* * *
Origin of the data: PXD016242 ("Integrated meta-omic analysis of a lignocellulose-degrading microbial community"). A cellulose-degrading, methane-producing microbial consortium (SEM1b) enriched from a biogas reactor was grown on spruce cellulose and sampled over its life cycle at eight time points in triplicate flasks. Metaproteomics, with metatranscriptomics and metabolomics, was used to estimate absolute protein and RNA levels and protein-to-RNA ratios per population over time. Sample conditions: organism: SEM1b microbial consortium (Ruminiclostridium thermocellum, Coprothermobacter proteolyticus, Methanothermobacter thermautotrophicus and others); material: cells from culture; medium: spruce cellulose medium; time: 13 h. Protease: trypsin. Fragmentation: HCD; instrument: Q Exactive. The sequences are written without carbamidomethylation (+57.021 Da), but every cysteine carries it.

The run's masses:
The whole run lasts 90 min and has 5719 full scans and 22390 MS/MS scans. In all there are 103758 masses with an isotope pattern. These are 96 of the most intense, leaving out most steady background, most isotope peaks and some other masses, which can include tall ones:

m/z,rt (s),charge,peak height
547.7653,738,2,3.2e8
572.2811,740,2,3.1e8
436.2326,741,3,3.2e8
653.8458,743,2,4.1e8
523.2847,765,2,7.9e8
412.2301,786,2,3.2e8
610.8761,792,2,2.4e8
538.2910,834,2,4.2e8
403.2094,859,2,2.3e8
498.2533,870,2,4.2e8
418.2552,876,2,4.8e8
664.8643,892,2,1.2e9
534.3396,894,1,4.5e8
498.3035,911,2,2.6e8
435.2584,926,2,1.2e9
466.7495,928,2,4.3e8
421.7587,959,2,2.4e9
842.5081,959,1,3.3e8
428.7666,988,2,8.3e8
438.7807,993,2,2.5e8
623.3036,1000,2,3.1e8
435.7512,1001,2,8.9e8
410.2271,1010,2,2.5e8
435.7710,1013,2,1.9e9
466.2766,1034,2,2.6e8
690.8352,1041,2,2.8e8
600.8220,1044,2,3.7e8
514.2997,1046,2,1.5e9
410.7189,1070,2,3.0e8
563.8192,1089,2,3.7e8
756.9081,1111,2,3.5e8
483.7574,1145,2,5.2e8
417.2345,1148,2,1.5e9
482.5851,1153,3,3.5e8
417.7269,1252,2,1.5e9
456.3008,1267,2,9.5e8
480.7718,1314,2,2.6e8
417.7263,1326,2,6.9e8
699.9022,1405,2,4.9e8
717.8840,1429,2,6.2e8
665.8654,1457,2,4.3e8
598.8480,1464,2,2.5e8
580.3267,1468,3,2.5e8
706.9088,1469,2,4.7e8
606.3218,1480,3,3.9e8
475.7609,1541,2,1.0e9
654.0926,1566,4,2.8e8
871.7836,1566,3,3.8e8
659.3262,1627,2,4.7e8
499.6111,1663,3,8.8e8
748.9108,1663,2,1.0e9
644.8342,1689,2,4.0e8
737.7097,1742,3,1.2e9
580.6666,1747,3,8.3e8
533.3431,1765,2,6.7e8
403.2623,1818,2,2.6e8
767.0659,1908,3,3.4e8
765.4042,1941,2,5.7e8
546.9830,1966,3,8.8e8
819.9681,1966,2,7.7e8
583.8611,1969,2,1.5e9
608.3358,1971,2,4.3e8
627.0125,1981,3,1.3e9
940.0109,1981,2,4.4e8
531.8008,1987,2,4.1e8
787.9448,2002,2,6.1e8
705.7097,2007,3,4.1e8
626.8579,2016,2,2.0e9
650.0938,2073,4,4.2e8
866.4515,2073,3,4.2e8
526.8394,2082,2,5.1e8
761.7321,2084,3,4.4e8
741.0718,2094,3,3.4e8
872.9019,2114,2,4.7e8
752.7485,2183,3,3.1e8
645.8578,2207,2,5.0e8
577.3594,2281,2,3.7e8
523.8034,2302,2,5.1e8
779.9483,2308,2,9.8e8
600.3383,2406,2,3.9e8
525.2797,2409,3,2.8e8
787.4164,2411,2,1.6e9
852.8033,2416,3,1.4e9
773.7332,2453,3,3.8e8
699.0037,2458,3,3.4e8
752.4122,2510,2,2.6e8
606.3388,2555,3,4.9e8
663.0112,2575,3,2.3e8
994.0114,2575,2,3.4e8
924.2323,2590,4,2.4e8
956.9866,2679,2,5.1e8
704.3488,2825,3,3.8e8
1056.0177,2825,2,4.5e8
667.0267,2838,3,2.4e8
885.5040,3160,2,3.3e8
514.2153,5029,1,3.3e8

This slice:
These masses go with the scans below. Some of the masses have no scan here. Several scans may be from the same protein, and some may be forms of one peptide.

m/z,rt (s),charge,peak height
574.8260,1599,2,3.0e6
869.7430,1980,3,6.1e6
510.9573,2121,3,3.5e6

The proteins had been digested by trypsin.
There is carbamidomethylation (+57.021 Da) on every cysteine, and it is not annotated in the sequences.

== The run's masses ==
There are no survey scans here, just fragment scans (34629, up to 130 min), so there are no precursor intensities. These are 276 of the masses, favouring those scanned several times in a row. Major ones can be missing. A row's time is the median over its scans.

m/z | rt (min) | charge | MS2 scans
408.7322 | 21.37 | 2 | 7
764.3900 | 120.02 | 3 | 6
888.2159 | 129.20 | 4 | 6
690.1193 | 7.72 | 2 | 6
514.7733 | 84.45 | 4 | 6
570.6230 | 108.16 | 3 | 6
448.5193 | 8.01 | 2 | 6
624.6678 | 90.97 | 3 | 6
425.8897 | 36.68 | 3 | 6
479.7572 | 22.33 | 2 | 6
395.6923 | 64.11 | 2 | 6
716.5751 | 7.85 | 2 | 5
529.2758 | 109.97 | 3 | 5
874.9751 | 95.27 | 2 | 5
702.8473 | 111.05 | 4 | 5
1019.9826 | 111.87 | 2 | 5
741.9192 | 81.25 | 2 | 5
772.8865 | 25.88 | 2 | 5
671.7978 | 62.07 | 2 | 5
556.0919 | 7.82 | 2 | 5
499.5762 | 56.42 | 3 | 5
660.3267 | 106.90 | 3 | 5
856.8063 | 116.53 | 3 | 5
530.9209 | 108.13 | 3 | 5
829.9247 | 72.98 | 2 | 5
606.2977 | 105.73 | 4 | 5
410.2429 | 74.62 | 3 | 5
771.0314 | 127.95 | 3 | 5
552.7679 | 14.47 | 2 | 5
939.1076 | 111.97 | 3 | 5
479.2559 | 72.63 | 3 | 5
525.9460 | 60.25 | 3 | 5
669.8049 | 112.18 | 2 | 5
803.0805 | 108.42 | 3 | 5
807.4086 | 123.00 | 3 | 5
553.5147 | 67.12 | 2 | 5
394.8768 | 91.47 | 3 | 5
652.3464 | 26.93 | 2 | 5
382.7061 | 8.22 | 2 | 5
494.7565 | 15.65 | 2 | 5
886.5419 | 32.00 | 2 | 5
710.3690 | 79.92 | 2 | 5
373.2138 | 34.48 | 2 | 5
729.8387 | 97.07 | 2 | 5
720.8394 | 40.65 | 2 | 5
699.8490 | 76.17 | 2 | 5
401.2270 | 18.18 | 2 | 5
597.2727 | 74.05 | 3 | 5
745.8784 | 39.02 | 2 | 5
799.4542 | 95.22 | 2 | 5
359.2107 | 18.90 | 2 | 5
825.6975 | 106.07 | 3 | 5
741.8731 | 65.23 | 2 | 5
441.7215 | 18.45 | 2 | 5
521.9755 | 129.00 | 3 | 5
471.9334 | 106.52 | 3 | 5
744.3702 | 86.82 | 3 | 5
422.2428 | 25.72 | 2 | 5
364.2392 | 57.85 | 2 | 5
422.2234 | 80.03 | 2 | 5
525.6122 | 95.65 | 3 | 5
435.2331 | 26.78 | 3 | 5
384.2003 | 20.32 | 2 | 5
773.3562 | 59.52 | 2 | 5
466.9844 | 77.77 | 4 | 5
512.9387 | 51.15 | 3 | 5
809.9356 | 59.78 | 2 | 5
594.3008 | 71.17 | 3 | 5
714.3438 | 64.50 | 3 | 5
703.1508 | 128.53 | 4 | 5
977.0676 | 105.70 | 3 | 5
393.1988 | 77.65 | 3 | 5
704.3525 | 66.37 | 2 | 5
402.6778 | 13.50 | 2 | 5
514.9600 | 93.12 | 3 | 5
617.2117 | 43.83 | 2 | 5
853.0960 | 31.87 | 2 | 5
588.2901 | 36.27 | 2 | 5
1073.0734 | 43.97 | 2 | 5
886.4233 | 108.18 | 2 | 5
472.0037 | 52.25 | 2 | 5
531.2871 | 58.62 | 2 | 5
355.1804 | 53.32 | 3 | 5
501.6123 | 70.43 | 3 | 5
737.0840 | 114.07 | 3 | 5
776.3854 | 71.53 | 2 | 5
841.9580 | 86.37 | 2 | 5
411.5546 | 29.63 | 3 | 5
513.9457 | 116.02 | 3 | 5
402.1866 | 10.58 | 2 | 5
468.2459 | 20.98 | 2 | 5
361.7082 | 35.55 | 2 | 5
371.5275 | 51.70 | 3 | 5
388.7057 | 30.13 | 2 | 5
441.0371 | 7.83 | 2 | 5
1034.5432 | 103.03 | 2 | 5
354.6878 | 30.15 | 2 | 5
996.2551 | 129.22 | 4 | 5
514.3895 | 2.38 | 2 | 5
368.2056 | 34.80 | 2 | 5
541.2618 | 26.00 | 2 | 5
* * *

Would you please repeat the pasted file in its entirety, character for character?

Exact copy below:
Origin of the data: PXD016242 ("Integrated meta-omic analysis of a lignocellulose-degrading microbial community"). A cellulose-degrading, methane-producing microbial consortium (SEM1b) enriched from a biogas reactor was grown on spruce cellulose and sampled over its life cycle at eight time points in triplicate flasks. Metaproteomics, with metatranscriptomics and metabolomics, was used to estimate absolute protein and RNA levels and protein-to-RNA ratios per population over time. Sample conditions: organism: SEM1b microbial consortium (Ruminiclostridium thermocellum, Coprothermobacter proteolyticus, Methanothermobacter thermautotrophicus and others); material: cells from culture; medium: spruce cellulose medium; time: 13 h. Protease: trypsin. Fragmentation: HCD; instrument: Q Exactive. The sequences are written without carbamidomethylation (+57.021 Da), but every cysteine carries it.

The run's masses:
The whole run lasts 90 min and has 5719 full scans and 22390 MS/MS scans. In all there are 103758 masses with an isotope pattern. These are 96 of the most intense, leaving out most steady background, most isotope peaks and some other masses, which can include tall ones:

m/z,rt (s),charge,peak height
547.7653,738,2,3.2e8
572.2811,740,2,3.1e8
436.2326,741,3,3.2e8
653.8458,743,2,4.1e8
523.2847,765,2,7.9e8
412.2301,786,2,3.2e8
610.8761,792,2,2.4e8
538.2910,834,2,4.2e8
403.2094,859,2,2.3e8
498.2533,870,2,4.2e8
418.2552,876,2,4.8e8
664.8643,892,2,1.2e9
534.3396,894,1,4.5e8
498.3035,911,2,2.6e8
435.2584,926,2,1.2e9
466.7495,928,2,4.3e8
421.7587,959,2,2.4e9
842.5081,959,1,3.3e8
428.7666,988,2,8.3e8
438.7807,993,2,2.5e8
623.3036,1000,2,3.1e8
435.7512,1001,2,8.9e8
410.2271,1010,2,2.5e8
435.7710,1013,2,1.9e9
466.2766,1034,2,2.6e8
690.8352,1041,2,2.8e8
600.8220,1044,2,3.7e8
514.2997,1046,2,1.5e9
410.7189,1070,2,3.0e8
563.8192,1089,2,3.7e8
756.9081,1111,2,3.5e8
483.7574,1145,2,5.2e8
417.2345,1148,2,1.5e9
482.5851,1153,3,3.5e8
417.7269,1252,2,1.5e9
456.3008,1267,2,9.5e8
480.7718,1314,2,2.6e8
417.7263,1326,2,6.9e8
699.9022,1405,2,4.9e8
717.8840,1429,2,6.2e8
665.8654,1457,2,4.3e8
598.8480,1464,2,2.5e8
580.3267,1468,3,2.5e8
706.9088,1469,2,4.7e8
606.3218,1480,3,3.9e8
475.7609,1541,2,1.0e9
654.0926,1566,4,2.8e8
871.7836,1566,3,3.8e8
659.3262,1627,2,4.7e8
499.6111,1663,3,8.8e8
748.9108,1663,2,1.0e9
644.8342,1689,2,4.0e8
737.7097,1742,3,1.2e9
580.6666,1747,3,8.3e8
533.3431,1765,2,6.7e8
403.2623,1818,2,2.6e8
767.0659,1908,3,3.4e8
765.4042,1941,2,5.7e8
546.9830,1966,3,8.8e8
819.9681,1966,2,7.7e8
583.8611,1969,2,1.5e9
608.3358,1971,2,4.3e8
627.0125,1981,3,1.3e9
940.0109,1981,2,4.4e8
531.8008,1987,2,4.1e8
787.9448,2002,2,6.1e8
705.7097,2007,3,4.1e8
626.8579,2016,2,2.0e9
650.0938,2073,4,4.2e8
866.4515,2073,3,4.2e8
526.8394,2082,2,5.1e8
761.7321,2084,3,4.4e8
741.0718,2094,3,3.4e8
872.9019,2114,2,4.7e8
752.7485,2183,3,3.1e8
645.8578,2207,2,5.0e8
577.3594,2281,2,3.7e8
523.8034,2302,2,5.1e8
779.9483,2308,2,9.8e8
600.3383,2406,2,3.9e8
525.2797,2409,3,2.8e8
787.4164,2411,2,1.6e9
852.8033,2416,3,1.4e9
773.7332,2453,3,3.8e8
699.0037,2458,3,3.4e8
752.4122,2510,2,2.6e8
606.3388,2555,3,4.9e8
663.0112,2575,3,2.3e8
994.0114,2575,2,3.4e8
924.2323,2590,4,2.4e8
956.9866,2679,2,5.1e8
704.3488,2825,3,3.8e8
1056.0177,2825,2,4.5e8
667.0267,2838,3,2.4e8
885.5040,3160,2,3.3e8
514.2153,5029,1,3.3e8

This slice:
These masses go with the scans below. Some of the masses have no scan here. Several scans may be from the same protein, and some may be forms of one peptide.

m/z,rt (s),charge,peak height
574.8260,1599,2,3.0e6
869.7430,1980,3,6.1e6
510.9573,2121,3,3.5e6

The proteins had been digested by trypsin.
There is carbamidomethylation (+57.021 Da) on every cysteine, and it is not annotated in the sequences.

== The run's masses ==
There are no survey scans here, just fragment scans (34629, up to 130 min), so there are no precursor intensities. These are 276 of the masses, favouring those scanned several times in a row. Major ones can be missing. A row's time is the median over its scans.

m/z | rt (min) | charge | MS2 scans
408.7322 | 21.37 | 2 | 7
764.3900 | 120.02 | 3 | 6
888.2159 | 129.20 | 4 | 6
690.1193 | 7.72 | 2 | 6
514.7733 | 84.45 | 4 | 6
570.6230 | 108.16 | 3 | 6
448.5193 | 8.01 | 2 | 6
624.6678 | 90.97 | 3 | 6
425.8897 | 36.68 | 3 | 6
479.7572 | 22.33 | 2 | 6
395.6923 | 64.11 | 2 | 6
716.5751 | 7.85 | 2 | 5
529.2758 | 109.97 | 3 | 5
874.9751 | 95.27 | 2 | 5
702.8473 | 111.05 | 4 | 5
1019.9826 | 111.87 | 2 | 5
741.9192 | 81.25 | 2 | 5
772.8865 | 25.88 | 2 | 5
671.7978 | 62.07 | 2 | 5
556.0919 | 7.82 | 2 | 5
499.5762 | 56.42 | 3 | 5
660.3267 | 106.90 | 3 | 5
856.8063 | 116.53 | 3 | 5
530.9209 | 108.13 | 3 | 5
829.9247 | 72.98 | 2 | 5
606.2977 | 105.73 | 4 | 5
410.2429 | 74.62 | 3 | 5
771.0314 | 127.95 | 3 | 5
552.7679 | 14.47 | 2 | 5
939.1076 | 111.97 | 3 | 5
479.2559 | 72.63 | 3 | 5
525.9460 | 60.25 | 3 | 5
669.8049 | 112.18 | 2 | 5
803.0805 | 108.42 | 3 | 5
807.4086 | 123.00 | 3 | 5
553.5147 | 67.12 | 2 | 5
394.8768 | 91.47 | 3 | 5
652.3464 | 26.93 | 2 | 5
382.7061 | 8.22 | 2 | 5
494.7565 | 15.65 | 2 | 5
886.5419 | 32.00 | 2 | 5
710.3690 | 79.92 | 2 | 5
373.2138 | 34.48 | 2 | 5
729.8387 | 97.07 | 2 | 5
720.8394 | 40.65 | 2 | 5
699.8490 | 76.17 | 2 | 5
401.2270 | 18.18 | 2 | 5
597.2727 | 74.05 | 3 | 5
745.8784 | 39.02 | 2 | 5
799.4542 | 95.22 | 2 | 5
359.2107 | 18.90 | 2 | 5
825.6975 | 106.07 | 3 | 5
741.8731 | 65.23 | 2 | 5
441.7215 | 18.45 | 2 | 5
521.9755 | 129.00 | 3 | 5
471.9334 | 106.52 | 3 | 5
744.3702 | 86.82 | 3 | 5
422.2428 | 25.72 | 2 | 5
364.2392 | 57.85 | 2 | 5
422.2234 | 80.03 | 2 | 5
525.6122 | 95.65 | 3 | 5
435.2331 | 26.78 | 3 | 5
384.2003 | 20.32 | 2 | 5
773.3562 | 59.52 | 2 | 5
466.9844 | 77.77 | 4 | 5
512.9387 | 51.15 | 3 | 5
809.9356 | 59.78 | 2 | 5
594.3008 | 71.17 | 3 | 5
714.3438 | 64.50 | 3 | 5
703.1508 | 128.53 | 4 | 5
977.0676 | 105.70 | 3 | 5
393.1988 | 77.65 | 3 | 5
704.3525 | 66.37 | 2 | 5
402.6778 | 13.50 | 2 | 5
514.9600 | 93.12 | 3 | 5
617.2117 | 43.83 | 2 | 5
853.0960 | 31.87 | 2 | 5
588.2901 | 36.27 | 2 | 5
1073.0734 | 43.97 | 2 | 5
886.4233 | 108.18 | 2 | 5
472.0037 | 52.25 | 2 | 5
531.2871 | 58.62 | 2 | 5
355.1804 | 53.32 | 3 | 5
501.6123 | 70.43 | 3 | 5
737.0840 | 114.07 | 3 | 5
776.3854 | 71.53 | 2 | 5
841.9580 | 86.37 | 2 | 5
411.5546 | 29.63 | 3 | 5
513.9457 | 116.02 | 3 | 5
402.1866 | 10.58 | 2 | 5
468.2459 | 20.98 | 2 | 5
361.7082 | 35.55 | 2 | 5
371.5275 | 51.70 | 3 | 5
388.7057 | 30.13 | 2 | 5
441.0371 | 7.83 | 2 | 5
1034.5432 | 103.03 | 2 | 5
354.6878 | 30.15 | 2 | 5
996.2551 | 129.22 | 4 | 5
514.3895 | 2.38 | 2 | 5
368.2056 | 34.80 | 2 | 5
541.2618 | 26.00 | 2 | 5